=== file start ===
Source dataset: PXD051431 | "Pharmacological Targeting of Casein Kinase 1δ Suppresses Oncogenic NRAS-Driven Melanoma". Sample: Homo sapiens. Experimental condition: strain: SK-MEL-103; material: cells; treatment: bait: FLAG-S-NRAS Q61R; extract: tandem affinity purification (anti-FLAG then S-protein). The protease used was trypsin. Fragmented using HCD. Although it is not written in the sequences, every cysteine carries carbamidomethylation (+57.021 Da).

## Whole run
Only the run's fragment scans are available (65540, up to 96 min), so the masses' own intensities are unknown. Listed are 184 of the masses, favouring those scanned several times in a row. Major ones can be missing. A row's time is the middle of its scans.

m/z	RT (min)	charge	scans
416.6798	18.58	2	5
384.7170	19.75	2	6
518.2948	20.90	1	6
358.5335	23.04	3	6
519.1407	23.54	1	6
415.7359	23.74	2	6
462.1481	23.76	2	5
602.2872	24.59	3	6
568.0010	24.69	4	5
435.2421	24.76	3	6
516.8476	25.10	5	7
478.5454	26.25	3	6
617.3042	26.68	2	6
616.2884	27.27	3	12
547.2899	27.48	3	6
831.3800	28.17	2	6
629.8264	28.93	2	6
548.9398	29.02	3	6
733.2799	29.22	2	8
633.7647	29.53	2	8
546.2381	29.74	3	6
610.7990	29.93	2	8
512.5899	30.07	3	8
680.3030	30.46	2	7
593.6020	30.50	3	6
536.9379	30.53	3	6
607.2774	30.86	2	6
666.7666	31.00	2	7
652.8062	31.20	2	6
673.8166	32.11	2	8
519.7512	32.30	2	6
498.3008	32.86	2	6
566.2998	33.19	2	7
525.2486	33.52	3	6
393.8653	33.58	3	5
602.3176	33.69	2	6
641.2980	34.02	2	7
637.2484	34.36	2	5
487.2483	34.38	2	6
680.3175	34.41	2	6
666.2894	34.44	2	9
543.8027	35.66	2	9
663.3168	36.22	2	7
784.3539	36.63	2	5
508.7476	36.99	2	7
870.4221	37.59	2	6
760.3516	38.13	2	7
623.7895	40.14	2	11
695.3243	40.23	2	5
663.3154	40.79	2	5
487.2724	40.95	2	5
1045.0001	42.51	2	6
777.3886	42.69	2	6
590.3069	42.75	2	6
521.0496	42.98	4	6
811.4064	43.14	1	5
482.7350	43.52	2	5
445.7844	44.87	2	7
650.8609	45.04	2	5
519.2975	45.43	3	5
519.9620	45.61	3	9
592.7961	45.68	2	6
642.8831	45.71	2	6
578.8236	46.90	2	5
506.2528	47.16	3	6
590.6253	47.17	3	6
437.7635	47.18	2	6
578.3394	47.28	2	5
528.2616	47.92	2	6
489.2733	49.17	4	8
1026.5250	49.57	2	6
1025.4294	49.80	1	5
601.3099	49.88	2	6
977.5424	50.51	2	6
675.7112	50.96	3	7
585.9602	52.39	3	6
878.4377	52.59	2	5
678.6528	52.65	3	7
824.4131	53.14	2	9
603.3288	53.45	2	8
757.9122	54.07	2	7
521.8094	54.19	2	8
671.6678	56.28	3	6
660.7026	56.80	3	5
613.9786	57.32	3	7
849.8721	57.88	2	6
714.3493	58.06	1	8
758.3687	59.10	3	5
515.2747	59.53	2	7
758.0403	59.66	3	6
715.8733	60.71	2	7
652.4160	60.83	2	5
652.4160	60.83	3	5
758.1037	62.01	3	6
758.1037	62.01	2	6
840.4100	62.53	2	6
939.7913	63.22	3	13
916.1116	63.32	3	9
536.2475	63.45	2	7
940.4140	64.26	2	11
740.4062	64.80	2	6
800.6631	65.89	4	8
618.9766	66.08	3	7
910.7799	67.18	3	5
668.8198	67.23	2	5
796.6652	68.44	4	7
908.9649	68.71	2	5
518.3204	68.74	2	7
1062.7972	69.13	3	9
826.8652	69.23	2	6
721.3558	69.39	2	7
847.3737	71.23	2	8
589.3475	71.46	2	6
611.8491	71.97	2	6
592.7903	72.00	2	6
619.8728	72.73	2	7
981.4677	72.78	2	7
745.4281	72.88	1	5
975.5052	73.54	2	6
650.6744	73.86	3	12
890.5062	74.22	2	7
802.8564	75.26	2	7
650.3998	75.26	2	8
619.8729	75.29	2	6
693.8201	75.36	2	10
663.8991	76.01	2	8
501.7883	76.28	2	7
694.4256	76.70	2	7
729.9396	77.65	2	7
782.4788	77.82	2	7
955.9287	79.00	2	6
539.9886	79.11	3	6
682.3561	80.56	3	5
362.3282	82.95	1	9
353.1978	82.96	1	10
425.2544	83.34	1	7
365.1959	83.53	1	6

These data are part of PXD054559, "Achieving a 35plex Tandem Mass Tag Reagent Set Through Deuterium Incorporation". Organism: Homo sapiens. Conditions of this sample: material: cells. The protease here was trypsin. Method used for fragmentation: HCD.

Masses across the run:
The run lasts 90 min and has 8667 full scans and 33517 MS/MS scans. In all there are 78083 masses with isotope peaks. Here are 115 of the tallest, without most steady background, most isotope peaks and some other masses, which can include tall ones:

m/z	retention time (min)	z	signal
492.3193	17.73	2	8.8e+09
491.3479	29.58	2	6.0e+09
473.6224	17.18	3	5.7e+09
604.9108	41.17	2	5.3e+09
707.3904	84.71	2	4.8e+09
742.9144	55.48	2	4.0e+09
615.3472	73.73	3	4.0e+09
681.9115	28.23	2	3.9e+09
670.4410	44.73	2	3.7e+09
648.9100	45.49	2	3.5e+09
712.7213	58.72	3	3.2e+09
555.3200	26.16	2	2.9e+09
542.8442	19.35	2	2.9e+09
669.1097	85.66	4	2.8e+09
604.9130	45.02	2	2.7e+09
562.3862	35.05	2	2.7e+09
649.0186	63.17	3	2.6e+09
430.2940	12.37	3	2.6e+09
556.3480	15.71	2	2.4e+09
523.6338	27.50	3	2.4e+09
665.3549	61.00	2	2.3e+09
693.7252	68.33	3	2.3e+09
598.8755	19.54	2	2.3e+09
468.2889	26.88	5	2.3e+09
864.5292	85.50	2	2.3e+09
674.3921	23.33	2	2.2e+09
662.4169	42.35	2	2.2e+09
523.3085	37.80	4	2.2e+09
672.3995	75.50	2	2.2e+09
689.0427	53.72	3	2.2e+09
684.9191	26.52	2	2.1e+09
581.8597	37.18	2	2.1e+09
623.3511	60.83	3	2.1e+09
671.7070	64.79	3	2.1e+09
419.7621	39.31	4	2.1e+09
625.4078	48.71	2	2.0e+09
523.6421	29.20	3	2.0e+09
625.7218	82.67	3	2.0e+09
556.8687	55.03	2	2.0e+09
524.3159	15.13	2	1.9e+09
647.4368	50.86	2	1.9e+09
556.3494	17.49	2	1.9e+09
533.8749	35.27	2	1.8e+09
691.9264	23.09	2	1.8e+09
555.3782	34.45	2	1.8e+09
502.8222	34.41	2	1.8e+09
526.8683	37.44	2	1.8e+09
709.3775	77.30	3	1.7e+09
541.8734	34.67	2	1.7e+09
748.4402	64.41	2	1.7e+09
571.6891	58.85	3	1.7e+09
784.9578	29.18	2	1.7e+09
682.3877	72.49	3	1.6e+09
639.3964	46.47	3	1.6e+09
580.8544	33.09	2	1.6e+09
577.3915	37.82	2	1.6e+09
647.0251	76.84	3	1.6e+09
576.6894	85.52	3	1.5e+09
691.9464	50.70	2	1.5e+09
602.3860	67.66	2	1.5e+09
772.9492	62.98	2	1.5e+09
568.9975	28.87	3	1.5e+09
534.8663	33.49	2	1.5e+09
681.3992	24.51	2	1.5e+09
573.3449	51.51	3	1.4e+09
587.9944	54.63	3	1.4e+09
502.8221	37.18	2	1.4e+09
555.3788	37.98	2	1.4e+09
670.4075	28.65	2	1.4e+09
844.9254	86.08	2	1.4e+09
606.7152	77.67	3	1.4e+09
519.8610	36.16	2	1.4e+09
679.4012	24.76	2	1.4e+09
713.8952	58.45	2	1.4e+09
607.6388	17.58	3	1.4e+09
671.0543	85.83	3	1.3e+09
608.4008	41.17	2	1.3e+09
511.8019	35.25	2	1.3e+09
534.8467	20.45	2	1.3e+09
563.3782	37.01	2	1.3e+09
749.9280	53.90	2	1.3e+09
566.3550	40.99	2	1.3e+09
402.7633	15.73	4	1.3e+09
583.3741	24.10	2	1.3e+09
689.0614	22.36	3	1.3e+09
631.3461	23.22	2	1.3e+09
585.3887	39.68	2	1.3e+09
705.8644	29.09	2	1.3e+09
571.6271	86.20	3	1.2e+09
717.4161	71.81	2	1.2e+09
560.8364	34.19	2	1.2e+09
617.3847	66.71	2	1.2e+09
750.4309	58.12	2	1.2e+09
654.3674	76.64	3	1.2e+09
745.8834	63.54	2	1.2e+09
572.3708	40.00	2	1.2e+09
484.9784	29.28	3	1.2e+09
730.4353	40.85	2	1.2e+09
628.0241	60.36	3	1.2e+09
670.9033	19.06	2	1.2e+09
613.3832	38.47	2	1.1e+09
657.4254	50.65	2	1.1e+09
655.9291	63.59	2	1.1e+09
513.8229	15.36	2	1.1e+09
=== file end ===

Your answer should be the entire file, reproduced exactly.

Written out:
Source dataset: PXD051431 | "Pharmacological Targeting of Casein Kinase 1δ Suppresses Oncogenic NRAS-Driven Melanoma". Sample: Homo sapiens. Experimental condition: strain: SK-MEL-103; material: cells; treatment: bait: FLAG-S-NRAS Q61R; extract: tandem affinity purification (anti-FLAG then S-protein). The protease used was trypsin. Fragmented using HCD. Although it is not written in the sequences, every cysteine carries carbamidomethylation (+57.021 Da).

## Whole run
Only the run's fragment scans are available (65540, up to 96 min), so the masses' own intensities are unknown. Listed are 184 of the masses, favouring those scanned several times in a row. Major ones can be missing. A row's time is the middle of its scans.

m/z	RT (min)	charge	scans
416.6798	18.58	2	5
384.7170	19.75	2	6
518.2948	20.90	1	6
358.5335	23.04	3	6
519.1407	23.54	1	6
415.7359	23.74	2	6
462.1481	23.76	2	5
602.2872	24.59	3	6
568.0010	24.69	4	5
435.2421	24.76	3	6
516.8476	25.10	5	7
478.5454	26.25	3	6
617.3042	26.68	2	6
616.2884	27.27	3	12
547.2899	27.48	3	6
831.3800	28.17	2	6
629.8264	28.93	2	6
548.9398	29.02	3	6
733.2799	29.22	2	8
633.7647	29.53	2	8
546.2381	29.74	3	6
610.7990	29.93	2	8
512.5899	30.07	3	8
680.3030	30.46	2	7
593.6020	30.50	3	6
536.9379	30.53	3	6
607.2774	30.86	2	6
666.7666	31.00	2	7
652.8062	31.20	2	6
673.8166	32.11	2	8
519.7512	32.30	2	6
498.3008	32.86	2	6
566.2998	33.19	2	7
525.2486	33.52	3	6
393.8653	33.58	3	5
602.3176	33.69	2	6
641.2980	34.02	2	7
637.2484	34.36	2	5
487.2483	34.38	2	6
680.3175	34.41	2	6
666.2894	34.44	2	9
543.8027	35.66	2	9
663.3168	36.22	2	7
784.3539	36.63	2	5
508.7476	36.99	2	7
870.4221	37.59	2	6
760.3516	38.13	2	7
623.7895	40.14	2	11
695.3243	40.23	2	5
663.3154	40.79	2	5
487.2724	40.95	2	5
1045.0001	42.51	2	6
777.3886	42.69	2	6
590.3069	42.75	2	6
521.0496	42.98	4	6
811.4064	43.14	1	5
482.7350	43.52	2	5
445.7844	44.87	2	7
650.8609	45.04	2	5
519.2975	45.43	3	5
519.9620	45.61	3	9
592.7961	45.68	2	6
642.8831	45.71	2	6
578.8236	46.90	2	5
506.2528	47.16	3	6
590.6253	47.17	3	6
437.7635	47.18	2	6
578.3394	47.28	2	5
528.2616	47.92	2	6
489.2733	49.17	4	8
1026.5250	49.57	2	6
1025.4294	49.80	1	5
601.3099	49.88	2	6
977.5424	50.51	2	6
675.7112	50.96	3	7
585.9602	52.39	3	6
878.4377	52.59	2	5
678.6528	52.65	3	7
824.4131	53.14	2	9
603.3288	53.45	2	8
757.9122	54.07	2	7
521.8094	54.19	2	8
671.6678	56.28	3	6
660.7026	56.80	3	5
613.9786	57.32	3	7
849.8721	57.88	2	6
714.3493	58.06	1	8
758.3687	59.10	3	5
515.2747	59.53	2	7
758.0403	59.66	3	6
715.8733	60.71	2	7
652.4160	60.83	2	5
652.4160	60.83	3	5
758.1037	62.01	3	6
758.1037	62.01	2	6
840.4100	62.53	2	6
939.7913	63.22	3	13
916.1116	63.32	3	9
536.2475	63.45	2	7
940.4140	64.26	2	11
740.4062	64.80	2	6
800.6631	65.89	4	8
618.9766	66.08	3	7
910.7799	67.18	3	5
668.8198	67.23	2	5
796.6652	68.44	4	7
908.9649	68.71	2	5
518.3204	68.74	2	7
1062.7972	69.13	3	9
826.8652	69.23	2	6
721.3558	69.39	2	7
847.3737	71.23	2	8
589.3475	71.46	2	6
611.8491	71.97	2	6
592.7903	72.00	2	6
619.8728	72.73	2	7
981.4677	72.78	2	7
745.4281	72.88	1	5
975.5052	73.54	2	6
650.6744	73.86	3	12
890.5062	74.22	2	7
802.8564	75.26	2	7
650.3998	75.26	2	8
619.8729	75.29	2	6
693.8201	75.36	2	10
663.8991	76.01	2	8
501.7883	76.28	2	7
694.4256	76.70	2	7
729.9396	77.65	2	7
782.4788	77.82	2	7
955.9287	79.00	2	6
539.9886	79.11	3	6
682.3561	80.56	3	5
362.3282	82.95	1	9
353.1978	82.96	1	10
425.2544	83.34	1	7
365.1959	83.53	1	6

These data are part of PXD054559, "Achieving a 35plex Tandem Mass Tag Reagent Set Through Deuterium Incorporation". Organism: Homo sapiens. Conditions of this sample: material: cells. The protease here was trypsin. Method used for fragmentation: HCD.

Masses across the run:
The run lasts 90 min and has 8667 full scans and 33517 MS/MS scans. In all there are 78083 masses with isotope peaks. Here are 115 of the tallest, without most steady background, most isotope peaks and some other masses, which can include tall ones:

m/z	retention time (min)	z	signal
492.3193	17.73	2	8.8e+09
491.3479	29.58	2	6.0e+09
473.6224	17.18	3	5.7e+09
604.9108	41.17	2	5.3e+09
707.3904	84.71	2	4.8e+09
742.9144	55.48	2	4.0e+09
615.3472	73.73	3	4.0e+09
681.9115	28.23	2	3.9e+09
670.4410	44.73	2	3.7e+09
648.9100	45.49	2	3.5e+09
712.7213	58.72	3	3.2e+09
555.3200	26.16	2	2.9e+09
542.8442	19.35	2	2.9e+09
669.1097	85.66	4	2.8e+09
604.9130	45.02	2	2.7e+09
562.3862	35.05	2	2.7e+09
649.0186	63.17	3	2.6e+09
430.2940	12.37	3	2.6e+09
556.3480	15.71	2	2.4e+09
523.6338	27.50	3	2.4e+09
665.3549	61.00	2	2.3e+09
693.7252	68.33	3	2.3e+09
598.8755	19.54	2	2.3e+09
468.2889	26.88	5	2.3e+09
864.5292	85.50	2	2.3e+09
674.3921	23.33	2	2.2e+09
662.4169	42.35	2	2.2e+09
523.3085	37.80	4	2.2e+09
672.3995	75.50	2	2.2e+09
689.0427	53.72	3	2.2e+09
684.9191	26.52	2	2.1e+09
581.8597	37.18	2	2.1e+09
623.3511	60.83	3	2.1e+09
671.7070	64.79	3	2.1e+09
419.7621	39.31	4	2.1e+09
625.4078	48.71	2	2.0e+09
523.6421	29.20	3	2.0e+09
625.7218	82.67	3	2.0e+09
556.8687	55.03	2	2.0e+09
524.3159	15.13	2	1.9e+09
647.4368	50.86	2	1.9e+09
556.3494	17.49	2	1.9e+09
533.8749	35.27	2	1.8e+09
691.9264	23.09	2	1.8e+09
555.3782	34.45	2	1.8e+09
502.8222	34.41	2	1.8e+09
526.8683	37.44	2	1.8e+09
709.3775	77.30	3	1.7e+09
541.8734	34.67	2	1.7e+09
748.4402	64.41	2	1.7e+09
571.6891	58.85	3	1.7e+09
784.9578	29.18	2	1.7e+09
682.3877	72.49	3	1.6e+09
639.3964	46.47	3	1.6e+09
580.8544	33.09	2	1.6e+09
577.3915	37.82	2	1.6e+09
647.0251	76.84	3	1.6e+09
576.6894	85.52	3	1.5e+09
691.9464	50.70	2	1.5e+09
602.3860	67.66	2	1.5e+09
772.9492	62.98	2	1.5e+09
568.9975	28.87	3	1.5e+09
534.8663	33.49	2	1.5e+09
681.3992	24.51	2	1.5e+09
573.3449	51.51	3	1.4e+09
587.9944	54.63	3	1.4e+09
502.8221	37.18	2	1.4e+09
555.3788	37.98	2	1.4e+09
670.4075	28.65	2	1.4e+09
844.9254	86.08	2	1.4e+09
606.7152	77.67	3	1.4e+09
519.8610	36.16	2	1.4e+09
679.4012	24.76	2	1.4e+09
713.8952	58.45	2	1.4e+09
607.6388	17.58	3	1.4e+09
671.0543	85.83	3	1.3e+09
608.4008	41.17	2	1.3e+09
511.8019	35.25	2	1.3e+09
534.8467	20.45	2	1.3e+09
563.3782	37.01	2	1.3e+09
749.9280	53.90	2	1.3e+09
566.3550	40.99	2	1.3e+09
402.7633	15.73	4	1.3e+09
583.3741	24.10	2	1.3e+09
689.0614	22.36	3	1.3e+09
631.3461	23.22	2	1.3e+09
585.3887	39.68	2	1.3e+09
705.8644	29.09	2	1.3e+09
571.6271	86.20	3	1.2e+09
717.4161	71.81	2	1.2e+09
560.8364	34.19	2	1.2e+09
617.3847	66.71	2	1.2e+09
750.4309	58.12	2	1.2e+09
654.3674	76.64	3	1.2e+09
745.8834	63.54	2	1.2e+09
572.3708	40.00	2	1.2e+09
484.9784	29.28	3	1.2e+09
730.4353	40.85	2	1.2e+09
628.0241	60.36	3	1.2e+09
670.9033	19.06	2	1.2e+09
613.3832	38.47	2	1.1e+09
657.4254	50.65	2	1.1e+09
655.9291	63.59	2	1.1e+09
513.8229	15.36	2	1.1e+09